Chen’s cautionary note about structural advantages enjoyed by capital that do not necessarily change, even with the assertion of collective rights by workers, is one I will take up later. The theoretical point of reference for Chen is Marshall’s (1992) conceptualization of citizenship rights, whose component civil, social, and political categories all play a role in the historical development of ‘industrial’ citizenship (Chen 2007, 61). The collective rights of trade unions to organize and represent workers’ interests were critical made it possible for the working class to win industrial citizenship, in the form of political representation by parties that could advance welfare-state protections (Epsing-Andersen 1990, cited by Chen 2007, 62). SOE workers and civil servants in Maoist China enjoyed many social rights and protections, in the best cases even beyond welfare-state protections found in most advanced capitalist societies. However, Chen notes that Chinese workers lacked any developed sense of their collective rights to self-organize. When faced with crises brought on by the privatization wave that began in the mid-to-late 1990’s, state workers found themselves in a quandary. SOE workers had constitutional rights accorded workers in privately invested enterprises to individually bargain over the conditions of their work. However, when faced with crises of mass unemployment that hit the SOE sector in the mid-to-late 1990’s, such individual bargaining rights provided state workers with little legally guaranteed collective means to fight the kinds of corruption and outright theft of state property by China’s new class of ‘gangster capitalists’ (Holstrom and Smith 2000). Likewise, due to low levels collective organization, the level of promised state forms of relief for SOE workers faced with crises of unemployment were either minimal or minimally implemented (Chen 2007: 64).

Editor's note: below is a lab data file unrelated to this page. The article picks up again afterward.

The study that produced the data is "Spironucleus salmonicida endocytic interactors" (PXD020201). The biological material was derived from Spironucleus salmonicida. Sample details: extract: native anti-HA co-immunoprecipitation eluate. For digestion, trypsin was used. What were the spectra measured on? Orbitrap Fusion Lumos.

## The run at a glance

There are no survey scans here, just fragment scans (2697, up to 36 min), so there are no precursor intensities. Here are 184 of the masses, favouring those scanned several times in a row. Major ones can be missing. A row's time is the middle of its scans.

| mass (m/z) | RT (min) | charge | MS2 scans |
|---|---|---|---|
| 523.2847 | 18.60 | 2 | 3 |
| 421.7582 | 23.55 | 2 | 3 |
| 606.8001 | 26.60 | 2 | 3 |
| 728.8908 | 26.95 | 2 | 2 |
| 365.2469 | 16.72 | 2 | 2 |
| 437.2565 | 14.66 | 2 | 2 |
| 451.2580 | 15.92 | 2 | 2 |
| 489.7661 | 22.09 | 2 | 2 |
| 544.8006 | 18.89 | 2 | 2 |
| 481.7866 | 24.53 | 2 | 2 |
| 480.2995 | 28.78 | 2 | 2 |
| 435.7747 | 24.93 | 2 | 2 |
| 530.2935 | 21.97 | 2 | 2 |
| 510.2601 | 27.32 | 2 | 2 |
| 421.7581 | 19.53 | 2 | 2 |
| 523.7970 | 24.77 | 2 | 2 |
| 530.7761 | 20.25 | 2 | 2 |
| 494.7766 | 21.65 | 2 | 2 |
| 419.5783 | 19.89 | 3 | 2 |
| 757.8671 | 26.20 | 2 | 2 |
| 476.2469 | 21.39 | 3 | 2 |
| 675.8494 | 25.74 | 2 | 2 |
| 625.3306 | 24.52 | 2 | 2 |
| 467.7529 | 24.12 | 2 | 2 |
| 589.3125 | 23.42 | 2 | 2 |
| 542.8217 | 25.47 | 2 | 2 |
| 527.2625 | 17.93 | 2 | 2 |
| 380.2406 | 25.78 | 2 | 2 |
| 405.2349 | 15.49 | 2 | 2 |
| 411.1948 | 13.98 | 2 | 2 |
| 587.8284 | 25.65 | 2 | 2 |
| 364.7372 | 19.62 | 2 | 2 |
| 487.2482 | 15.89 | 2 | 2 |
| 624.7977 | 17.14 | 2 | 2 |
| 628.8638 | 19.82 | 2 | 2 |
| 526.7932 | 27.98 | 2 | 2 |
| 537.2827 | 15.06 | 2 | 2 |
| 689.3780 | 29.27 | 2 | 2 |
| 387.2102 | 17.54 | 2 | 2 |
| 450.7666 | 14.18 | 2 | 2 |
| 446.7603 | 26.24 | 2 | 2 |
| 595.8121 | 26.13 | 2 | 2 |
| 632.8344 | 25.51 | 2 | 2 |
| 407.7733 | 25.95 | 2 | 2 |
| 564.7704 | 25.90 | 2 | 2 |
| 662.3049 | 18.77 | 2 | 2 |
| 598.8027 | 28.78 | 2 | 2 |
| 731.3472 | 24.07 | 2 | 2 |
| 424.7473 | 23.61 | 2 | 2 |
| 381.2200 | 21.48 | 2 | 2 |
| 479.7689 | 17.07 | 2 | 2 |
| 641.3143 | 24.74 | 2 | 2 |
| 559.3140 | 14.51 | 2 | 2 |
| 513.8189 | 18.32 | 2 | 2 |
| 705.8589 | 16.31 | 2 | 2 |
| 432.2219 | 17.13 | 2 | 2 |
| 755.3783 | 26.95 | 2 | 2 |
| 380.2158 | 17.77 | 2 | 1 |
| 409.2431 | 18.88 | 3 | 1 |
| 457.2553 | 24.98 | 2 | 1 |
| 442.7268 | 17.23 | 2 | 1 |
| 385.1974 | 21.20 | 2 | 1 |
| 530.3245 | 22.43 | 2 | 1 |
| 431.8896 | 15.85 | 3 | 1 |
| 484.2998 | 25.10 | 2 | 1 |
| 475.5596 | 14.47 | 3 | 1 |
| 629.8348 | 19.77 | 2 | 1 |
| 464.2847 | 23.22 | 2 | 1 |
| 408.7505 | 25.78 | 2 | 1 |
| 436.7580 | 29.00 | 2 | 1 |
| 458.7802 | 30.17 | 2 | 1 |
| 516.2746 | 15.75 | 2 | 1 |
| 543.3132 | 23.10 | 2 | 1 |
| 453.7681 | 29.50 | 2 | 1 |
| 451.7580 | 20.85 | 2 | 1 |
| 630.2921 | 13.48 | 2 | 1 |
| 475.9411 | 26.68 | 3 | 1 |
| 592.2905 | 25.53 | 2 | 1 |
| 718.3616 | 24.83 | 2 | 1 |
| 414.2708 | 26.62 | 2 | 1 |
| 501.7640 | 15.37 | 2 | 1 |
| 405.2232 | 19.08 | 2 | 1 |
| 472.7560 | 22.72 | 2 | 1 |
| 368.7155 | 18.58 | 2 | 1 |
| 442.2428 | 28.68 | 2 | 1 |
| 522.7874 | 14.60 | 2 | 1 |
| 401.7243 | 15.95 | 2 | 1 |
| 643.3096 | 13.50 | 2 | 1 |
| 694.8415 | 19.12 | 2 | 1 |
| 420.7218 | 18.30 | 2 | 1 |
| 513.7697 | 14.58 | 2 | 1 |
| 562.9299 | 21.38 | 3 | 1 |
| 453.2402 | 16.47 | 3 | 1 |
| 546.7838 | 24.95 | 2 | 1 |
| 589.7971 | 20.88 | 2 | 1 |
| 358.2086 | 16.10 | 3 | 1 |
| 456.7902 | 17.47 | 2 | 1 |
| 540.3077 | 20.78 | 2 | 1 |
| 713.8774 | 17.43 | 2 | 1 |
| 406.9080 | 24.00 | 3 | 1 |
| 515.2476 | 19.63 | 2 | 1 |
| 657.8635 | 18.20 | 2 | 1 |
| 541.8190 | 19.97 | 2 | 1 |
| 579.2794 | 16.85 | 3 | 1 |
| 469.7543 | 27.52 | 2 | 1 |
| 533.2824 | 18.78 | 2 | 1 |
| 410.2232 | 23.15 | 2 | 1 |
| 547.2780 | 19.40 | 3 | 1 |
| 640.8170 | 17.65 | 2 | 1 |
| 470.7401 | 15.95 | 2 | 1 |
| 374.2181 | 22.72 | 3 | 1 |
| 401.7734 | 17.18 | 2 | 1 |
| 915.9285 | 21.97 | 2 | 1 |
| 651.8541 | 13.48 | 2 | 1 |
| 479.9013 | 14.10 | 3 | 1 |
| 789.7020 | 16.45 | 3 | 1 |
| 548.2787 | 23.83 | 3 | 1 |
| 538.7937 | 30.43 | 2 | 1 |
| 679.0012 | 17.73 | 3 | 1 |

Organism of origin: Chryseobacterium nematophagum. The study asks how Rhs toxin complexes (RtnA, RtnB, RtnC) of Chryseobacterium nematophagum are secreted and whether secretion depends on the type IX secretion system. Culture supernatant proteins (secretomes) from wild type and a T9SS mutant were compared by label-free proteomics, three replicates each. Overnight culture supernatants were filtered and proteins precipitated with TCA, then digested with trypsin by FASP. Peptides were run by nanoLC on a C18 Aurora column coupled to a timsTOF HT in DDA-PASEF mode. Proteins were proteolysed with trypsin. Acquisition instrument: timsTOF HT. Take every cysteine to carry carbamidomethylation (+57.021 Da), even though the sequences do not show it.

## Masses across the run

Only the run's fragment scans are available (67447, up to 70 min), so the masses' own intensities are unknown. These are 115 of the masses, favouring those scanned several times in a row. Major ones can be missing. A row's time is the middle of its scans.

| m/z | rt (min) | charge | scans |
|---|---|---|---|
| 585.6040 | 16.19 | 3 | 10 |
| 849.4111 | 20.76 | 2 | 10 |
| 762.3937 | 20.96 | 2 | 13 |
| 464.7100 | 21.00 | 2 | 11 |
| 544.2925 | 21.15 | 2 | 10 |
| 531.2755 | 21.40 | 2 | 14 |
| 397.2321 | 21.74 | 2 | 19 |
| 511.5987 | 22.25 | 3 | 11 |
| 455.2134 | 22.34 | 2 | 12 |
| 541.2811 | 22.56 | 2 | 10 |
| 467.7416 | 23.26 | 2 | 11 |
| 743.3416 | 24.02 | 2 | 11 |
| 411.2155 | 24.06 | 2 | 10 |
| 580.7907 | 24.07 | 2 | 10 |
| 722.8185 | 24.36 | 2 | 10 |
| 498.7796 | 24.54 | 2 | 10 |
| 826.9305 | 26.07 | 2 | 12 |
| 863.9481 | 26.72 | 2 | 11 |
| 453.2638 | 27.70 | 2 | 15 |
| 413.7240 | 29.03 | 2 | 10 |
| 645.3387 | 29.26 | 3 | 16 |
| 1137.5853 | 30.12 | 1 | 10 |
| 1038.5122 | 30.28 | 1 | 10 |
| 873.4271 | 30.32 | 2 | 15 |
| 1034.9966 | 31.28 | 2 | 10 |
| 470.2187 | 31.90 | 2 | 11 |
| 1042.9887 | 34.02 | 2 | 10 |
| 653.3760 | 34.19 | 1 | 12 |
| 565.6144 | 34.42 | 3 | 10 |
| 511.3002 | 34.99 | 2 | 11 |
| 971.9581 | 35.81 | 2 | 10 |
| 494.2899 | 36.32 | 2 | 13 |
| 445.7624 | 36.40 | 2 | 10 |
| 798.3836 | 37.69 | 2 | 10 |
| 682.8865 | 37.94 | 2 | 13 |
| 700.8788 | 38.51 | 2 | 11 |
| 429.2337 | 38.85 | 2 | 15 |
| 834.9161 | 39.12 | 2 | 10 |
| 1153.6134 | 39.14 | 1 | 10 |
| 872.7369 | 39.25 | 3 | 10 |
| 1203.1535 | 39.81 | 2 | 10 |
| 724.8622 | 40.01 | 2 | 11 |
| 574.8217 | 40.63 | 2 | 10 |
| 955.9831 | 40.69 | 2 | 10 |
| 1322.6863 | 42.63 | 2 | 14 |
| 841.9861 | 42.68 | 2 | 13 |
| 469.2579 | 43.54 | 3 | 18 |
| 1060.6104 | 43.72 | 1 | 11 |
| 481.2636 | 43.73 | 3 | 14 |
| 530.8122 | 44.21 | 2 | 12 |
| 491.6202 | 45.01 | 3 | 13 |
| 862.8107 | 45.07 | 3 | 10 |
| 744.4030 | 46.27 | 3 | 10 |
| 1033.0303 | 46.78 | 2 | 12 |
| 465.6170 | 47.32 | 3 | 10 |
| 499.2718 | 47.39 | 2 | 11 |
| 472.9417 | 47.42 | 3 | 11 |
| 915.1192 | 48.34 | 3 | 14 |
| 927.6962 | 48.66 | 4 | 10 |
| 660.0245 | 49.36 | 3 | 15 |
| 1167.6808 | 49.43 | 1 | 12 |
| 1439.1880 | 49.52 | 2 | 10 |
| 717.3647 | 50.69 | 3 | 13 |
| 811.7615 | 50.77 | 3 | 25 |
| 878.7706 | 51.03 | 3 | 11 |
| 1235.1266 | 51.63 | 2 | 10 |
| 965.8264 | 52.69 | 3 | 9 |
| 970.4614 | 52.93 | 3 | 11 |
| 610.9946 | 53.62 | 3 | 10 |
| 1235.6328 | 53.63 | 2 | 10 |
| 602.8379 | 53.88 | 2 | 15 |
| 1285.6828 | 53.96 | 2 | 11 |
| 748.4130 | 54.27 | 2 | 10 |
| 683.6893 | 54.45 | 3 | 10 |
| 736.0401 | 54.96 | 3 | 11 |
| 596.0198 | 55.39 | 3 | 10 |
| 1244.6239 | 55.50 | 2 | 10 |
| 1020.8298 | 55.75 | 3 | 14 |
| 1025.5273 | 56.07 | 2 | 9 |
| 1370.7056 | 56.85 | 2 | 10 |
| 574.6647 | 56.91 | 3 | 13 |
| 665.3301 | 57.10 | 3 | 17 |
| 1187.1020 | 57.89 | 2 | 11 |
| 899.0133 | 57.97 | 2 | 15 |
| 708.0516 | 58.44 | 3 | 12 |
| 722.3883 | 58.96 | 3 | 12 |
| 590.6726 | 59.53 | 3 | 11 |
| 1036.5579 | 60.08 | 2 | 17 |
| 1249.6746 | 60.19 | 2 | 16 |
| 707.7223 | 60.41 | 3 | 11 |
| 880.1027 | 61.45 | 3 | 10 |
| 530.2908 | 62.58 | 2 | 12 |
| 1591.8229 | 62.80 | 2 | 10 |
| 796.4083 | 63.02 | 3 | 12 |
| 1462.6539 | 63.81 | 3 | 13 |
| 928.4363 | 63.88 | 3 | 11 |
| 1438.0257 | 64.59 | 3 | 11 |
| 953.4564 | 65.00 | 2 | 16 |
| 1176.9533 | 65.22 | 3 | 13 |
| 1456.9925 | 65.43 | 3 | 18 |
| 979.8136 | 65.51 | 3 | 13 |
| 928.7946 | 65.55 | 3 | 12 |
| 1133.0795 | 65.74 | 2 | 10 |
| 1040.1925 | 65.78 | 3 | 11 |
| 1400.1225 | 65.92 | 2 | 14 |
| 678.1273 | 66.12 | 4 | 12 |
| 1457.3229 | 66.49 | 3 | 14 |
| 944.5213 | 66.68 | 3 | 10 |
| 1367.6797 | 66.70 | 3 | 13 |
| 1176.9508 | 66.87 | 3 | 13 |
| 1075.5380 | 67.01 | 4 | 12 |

At the same time, Chen notes, there do exist collective rights encoded by Chinese labor law that give SOE workers rights that state or private sector workers in most advanced capitalist states would envy: